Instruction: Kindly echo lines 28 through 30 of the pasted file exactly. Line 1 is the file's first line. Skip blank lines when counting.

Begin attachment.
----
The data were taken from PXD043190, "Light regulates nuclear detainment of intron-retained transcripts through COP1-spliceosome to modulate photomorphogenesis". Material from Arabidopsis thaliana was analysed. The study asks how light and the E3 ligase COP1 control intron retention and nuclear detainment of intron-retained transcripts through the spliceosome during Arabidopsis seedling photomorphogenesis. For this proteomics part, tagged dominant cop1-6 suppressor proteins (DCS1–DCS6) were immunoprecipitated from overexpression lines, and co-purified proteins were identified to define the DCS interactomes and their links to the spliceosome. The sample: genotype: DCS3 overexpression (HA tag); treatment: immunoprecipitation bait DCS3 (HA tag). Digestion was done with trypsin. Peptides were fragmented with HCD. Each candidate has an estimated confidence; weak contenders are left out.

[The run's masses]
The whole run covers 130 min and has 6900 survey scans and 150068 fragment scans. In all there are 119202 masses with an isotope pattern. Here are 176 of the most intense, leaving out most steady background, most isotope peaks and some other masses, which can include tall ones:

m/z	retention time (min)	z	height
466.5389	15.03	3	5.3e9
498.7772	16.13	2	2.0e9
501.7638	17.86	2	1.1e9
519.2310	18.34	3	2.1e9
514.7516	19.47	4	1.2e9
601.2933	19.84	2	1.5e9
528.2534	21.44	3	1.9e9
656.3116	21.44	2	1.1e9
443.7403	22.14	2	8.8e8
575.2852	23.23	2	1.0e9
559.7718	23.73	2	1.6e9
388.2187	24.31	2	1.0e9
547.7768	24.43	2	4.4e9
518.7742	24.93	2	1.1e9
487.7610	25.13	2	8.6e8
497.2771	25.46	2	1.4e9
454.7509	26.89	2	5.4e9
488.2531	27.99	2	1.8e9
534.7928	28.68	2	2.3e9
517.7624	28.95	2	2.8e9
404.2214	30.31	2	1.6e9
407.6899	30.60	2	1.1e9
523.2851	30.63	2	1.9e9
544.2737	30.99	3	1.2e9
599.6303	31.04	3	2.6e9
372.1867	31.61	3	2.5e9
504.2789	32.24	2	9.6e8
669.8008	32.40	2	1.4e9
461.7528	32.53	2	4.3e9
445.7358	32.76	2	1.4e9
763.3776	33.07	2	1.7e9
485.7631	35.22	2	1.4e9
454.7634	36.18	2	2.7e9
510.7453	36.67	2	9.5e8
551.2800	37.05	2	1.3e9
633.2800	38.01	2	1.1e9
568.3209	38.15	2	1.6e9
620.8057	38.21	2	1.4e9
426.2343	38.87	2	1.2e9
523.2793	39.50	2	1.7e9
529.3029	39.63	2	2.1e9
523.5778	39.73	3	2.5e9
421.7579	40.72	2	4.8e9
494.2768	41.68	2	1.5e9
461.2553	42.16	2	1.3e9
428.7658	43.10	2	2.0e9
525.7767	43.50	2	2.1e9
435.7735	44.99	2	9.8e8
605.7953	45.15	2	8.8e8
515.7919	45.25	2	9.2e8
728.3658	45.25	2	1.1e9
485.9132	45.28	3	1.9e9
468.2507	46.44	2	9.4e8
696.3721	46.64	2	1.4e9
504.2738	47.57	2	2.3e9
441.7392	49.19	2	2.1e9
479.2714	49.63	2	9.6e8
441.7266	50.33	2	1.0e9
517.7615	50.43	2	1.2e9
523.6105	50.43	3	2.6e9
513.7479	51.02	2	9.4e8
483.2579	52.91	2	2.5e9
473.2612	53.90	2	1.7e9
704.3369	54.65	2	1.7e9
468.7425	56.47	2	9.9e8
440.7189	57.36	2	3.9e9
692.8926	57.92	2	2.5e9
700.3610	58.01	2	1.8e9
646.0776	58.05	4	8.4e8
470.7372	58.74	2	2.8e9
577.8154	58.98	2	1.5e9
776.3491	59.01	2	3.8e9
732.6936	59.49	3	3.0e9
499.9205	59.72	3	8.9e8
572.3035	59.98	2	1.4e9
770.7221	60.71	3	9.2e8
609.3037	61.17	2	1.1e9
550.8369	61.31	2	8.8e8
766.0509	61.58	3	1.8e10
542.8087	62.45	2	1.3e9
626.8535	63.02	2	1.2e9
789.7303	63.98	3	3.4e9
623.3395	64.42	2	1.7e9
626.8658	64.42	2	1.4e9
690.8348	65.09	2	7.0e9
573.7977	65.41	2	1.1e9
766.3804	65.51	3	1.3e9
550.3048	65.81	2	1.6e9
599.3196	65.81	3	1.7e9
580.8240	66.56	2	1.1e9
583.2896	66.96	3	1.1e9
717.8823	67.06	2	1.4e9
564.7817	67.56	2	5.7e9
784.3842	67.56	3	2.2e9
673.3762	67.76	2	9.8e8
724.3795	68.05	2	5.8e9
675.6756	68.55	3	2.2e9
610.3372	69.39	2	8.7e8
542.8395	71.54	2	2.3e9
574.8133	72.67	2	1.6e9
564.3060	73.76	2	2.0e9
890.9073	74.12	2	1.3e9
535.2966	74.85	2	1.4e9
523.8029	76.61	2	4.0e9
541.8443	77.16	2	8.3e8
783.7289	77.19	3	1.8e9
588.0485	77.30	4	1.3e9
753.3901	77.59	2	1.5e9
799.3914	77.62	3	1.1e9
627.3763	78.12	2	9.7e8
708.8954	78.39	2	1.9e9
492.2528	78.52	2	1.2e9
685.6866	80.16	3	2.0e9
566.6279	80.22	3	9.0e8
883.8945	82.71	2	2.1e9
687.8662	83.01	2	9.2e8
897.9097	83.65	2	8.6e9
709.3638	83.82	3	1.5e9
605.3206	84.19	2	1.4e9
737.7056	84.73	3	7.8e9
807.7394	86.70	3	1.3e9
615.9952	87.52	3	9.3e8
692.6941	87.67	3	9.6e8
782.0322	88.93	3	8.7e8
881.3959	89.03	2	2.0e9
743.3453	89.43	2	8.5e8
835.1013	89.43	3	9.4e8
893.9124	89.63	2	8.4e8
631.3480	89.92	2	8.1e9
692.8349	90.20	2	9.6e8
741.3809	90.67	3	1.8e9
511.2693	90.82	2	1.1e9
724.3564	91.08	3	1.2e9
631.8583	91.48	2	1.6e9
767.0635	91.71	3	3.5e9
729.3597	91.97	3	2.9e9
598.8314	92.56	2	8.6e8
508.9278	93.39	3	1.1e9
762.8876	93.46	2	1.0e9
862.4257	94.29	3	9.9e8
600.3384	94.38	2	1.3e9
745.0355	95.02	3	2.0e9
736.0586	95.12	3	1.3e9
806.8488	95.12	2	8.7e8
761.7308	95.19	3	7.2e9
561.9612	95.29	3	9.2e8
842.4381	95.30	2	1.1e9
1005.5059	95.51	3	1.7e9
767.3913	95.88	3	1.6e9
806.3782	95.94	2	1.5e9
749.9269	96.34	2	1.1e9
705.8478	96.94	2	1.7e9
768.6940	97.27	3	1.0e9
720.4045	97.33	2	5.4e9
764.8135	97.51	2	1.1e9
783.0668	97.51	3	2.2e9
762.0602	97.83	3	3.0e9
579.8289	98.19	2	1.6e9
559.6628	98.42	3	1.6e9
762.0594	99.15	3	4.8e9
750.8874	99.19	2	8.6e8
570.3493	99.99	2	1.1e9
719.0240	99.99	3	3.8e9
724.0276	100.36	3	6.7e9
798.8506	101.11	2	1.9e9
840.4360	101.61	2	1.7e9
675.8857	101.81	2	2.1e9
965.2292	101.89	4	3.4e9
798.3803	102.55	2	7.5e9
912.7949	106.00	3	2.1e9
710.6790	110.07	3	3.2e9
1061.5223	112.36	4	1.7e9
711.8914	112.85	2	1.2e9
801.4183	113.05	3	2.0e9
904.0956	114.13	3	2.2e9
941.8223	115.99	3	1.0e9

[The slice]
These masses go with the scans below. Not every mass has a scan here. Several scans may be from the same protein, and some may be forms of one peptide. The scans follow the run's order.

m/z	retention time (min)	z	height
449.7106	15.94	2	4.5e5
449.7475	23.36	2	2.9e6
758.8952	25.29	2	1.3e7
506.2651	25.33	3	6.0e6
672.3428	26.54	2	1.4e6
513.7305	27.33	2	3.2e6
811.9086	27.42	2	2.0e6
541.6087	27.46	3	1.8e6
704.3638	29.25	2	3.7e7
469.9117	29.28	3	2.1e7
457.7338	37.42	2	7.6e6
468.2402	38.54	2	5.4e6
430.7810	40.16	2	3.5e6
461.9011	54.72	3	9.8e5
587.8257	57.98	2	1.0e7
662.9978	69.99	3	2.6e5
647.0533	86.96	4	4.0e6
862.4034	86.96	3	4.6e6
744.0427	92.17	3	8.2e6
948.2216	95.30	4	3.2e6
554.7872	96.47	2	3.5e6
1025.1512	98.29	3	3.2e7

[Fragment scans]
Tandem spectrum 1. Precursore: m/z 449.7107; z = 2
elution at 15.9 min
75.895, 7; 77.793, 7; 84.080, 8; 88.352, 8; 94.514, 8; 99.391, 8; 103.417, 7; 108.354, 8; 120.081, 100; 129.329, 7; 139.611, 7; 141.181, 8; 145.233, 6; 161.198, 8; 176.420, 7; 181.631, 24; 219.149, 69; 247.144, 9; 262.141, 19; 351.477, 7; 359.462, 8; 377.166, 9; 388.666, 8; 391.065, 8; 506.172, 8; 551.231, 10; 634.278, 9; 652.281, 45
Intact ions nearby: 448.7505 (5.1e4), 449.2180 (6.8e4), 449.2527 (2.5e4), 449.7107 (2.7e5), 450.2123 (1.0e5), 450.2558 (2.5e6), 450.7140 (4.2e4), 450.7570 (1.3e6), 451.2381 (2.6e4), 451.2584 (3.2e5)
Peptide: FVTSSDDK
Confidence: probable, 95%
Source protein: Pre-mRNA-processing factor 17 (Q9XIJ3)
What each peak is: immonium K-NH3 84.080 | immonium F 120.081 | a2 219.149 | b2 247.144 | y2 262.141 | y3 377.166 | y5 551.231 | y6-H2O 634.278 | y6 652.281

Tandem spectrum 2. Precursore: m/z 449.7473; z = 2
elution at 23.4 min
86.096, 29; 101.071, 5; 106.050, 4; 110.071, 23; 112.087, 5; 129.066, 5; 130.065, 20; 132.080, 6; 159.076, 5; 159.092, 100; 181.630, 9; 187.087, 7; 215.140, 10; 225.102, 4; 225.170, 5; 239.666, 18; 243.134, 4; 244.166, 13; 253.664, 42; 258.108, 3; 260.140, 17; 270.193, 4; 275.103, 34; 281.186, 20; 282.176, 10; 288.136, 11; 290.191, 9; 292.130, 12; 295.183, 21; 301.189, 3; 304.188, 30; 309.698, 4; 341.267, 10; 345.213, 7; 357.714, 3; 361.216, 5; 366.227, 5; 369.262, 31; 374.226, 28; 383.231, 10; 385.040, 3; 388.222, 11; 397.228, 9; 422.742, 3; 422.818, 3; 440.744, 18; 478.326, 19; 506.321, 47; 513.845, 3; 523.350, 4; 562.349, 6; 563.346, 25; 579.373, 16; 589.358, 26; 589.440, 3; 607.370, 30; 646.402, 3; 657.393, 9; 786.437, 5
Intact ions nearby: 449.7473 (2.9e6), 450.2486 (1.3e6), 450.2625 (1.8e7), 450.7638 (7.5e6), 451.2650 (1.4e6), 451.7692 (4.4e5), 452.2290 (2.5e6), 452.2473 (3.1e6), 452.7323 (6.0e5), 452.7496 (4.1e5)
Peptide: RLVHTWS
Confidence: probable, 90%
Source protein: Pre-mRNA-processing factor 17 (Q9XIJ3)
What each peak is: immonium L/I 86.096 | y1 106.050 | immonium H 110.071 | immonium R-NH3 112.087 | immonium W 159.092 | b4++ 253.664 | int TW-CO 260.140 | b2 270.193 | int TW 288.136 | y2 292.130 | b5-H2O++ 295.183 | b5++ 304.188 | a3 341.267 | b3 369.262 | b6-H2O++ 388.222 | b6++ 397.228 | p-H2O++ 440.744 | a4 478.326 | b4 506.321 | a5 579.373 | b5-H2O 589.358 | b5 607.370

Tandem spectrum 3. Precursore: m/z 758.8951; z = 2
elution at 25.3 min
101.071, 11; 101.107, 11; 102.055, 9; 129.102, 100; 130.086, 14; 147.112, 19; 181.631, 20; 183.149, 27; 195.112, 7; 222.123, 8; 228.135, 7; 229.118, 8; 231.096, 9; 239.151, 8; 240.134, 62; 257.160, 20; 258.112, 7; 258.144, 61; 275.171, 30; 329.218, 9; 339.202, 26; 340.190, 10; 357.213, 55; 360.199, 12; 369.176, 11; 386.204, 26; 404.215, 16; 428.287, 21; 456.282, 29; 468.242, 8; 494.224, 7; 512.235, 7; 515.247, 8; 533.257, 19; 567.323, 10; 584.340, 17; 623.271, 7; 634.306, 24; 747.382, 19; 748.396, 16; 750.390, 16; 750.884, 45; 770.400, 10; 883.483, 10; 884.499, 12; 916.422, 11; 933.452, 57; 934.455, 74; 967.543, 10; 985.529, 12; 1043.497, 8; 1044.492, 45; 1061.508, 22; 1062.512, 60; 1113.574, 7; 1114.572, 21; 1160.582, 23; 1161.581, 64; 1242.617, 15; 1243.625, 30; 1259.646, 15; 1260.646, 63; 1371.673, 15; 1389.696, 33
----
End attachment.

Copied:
544.2737	30.99	3	1.2e9
599.6303	31.04	3	2.6e9
372.1867	31.61	3	2.5e9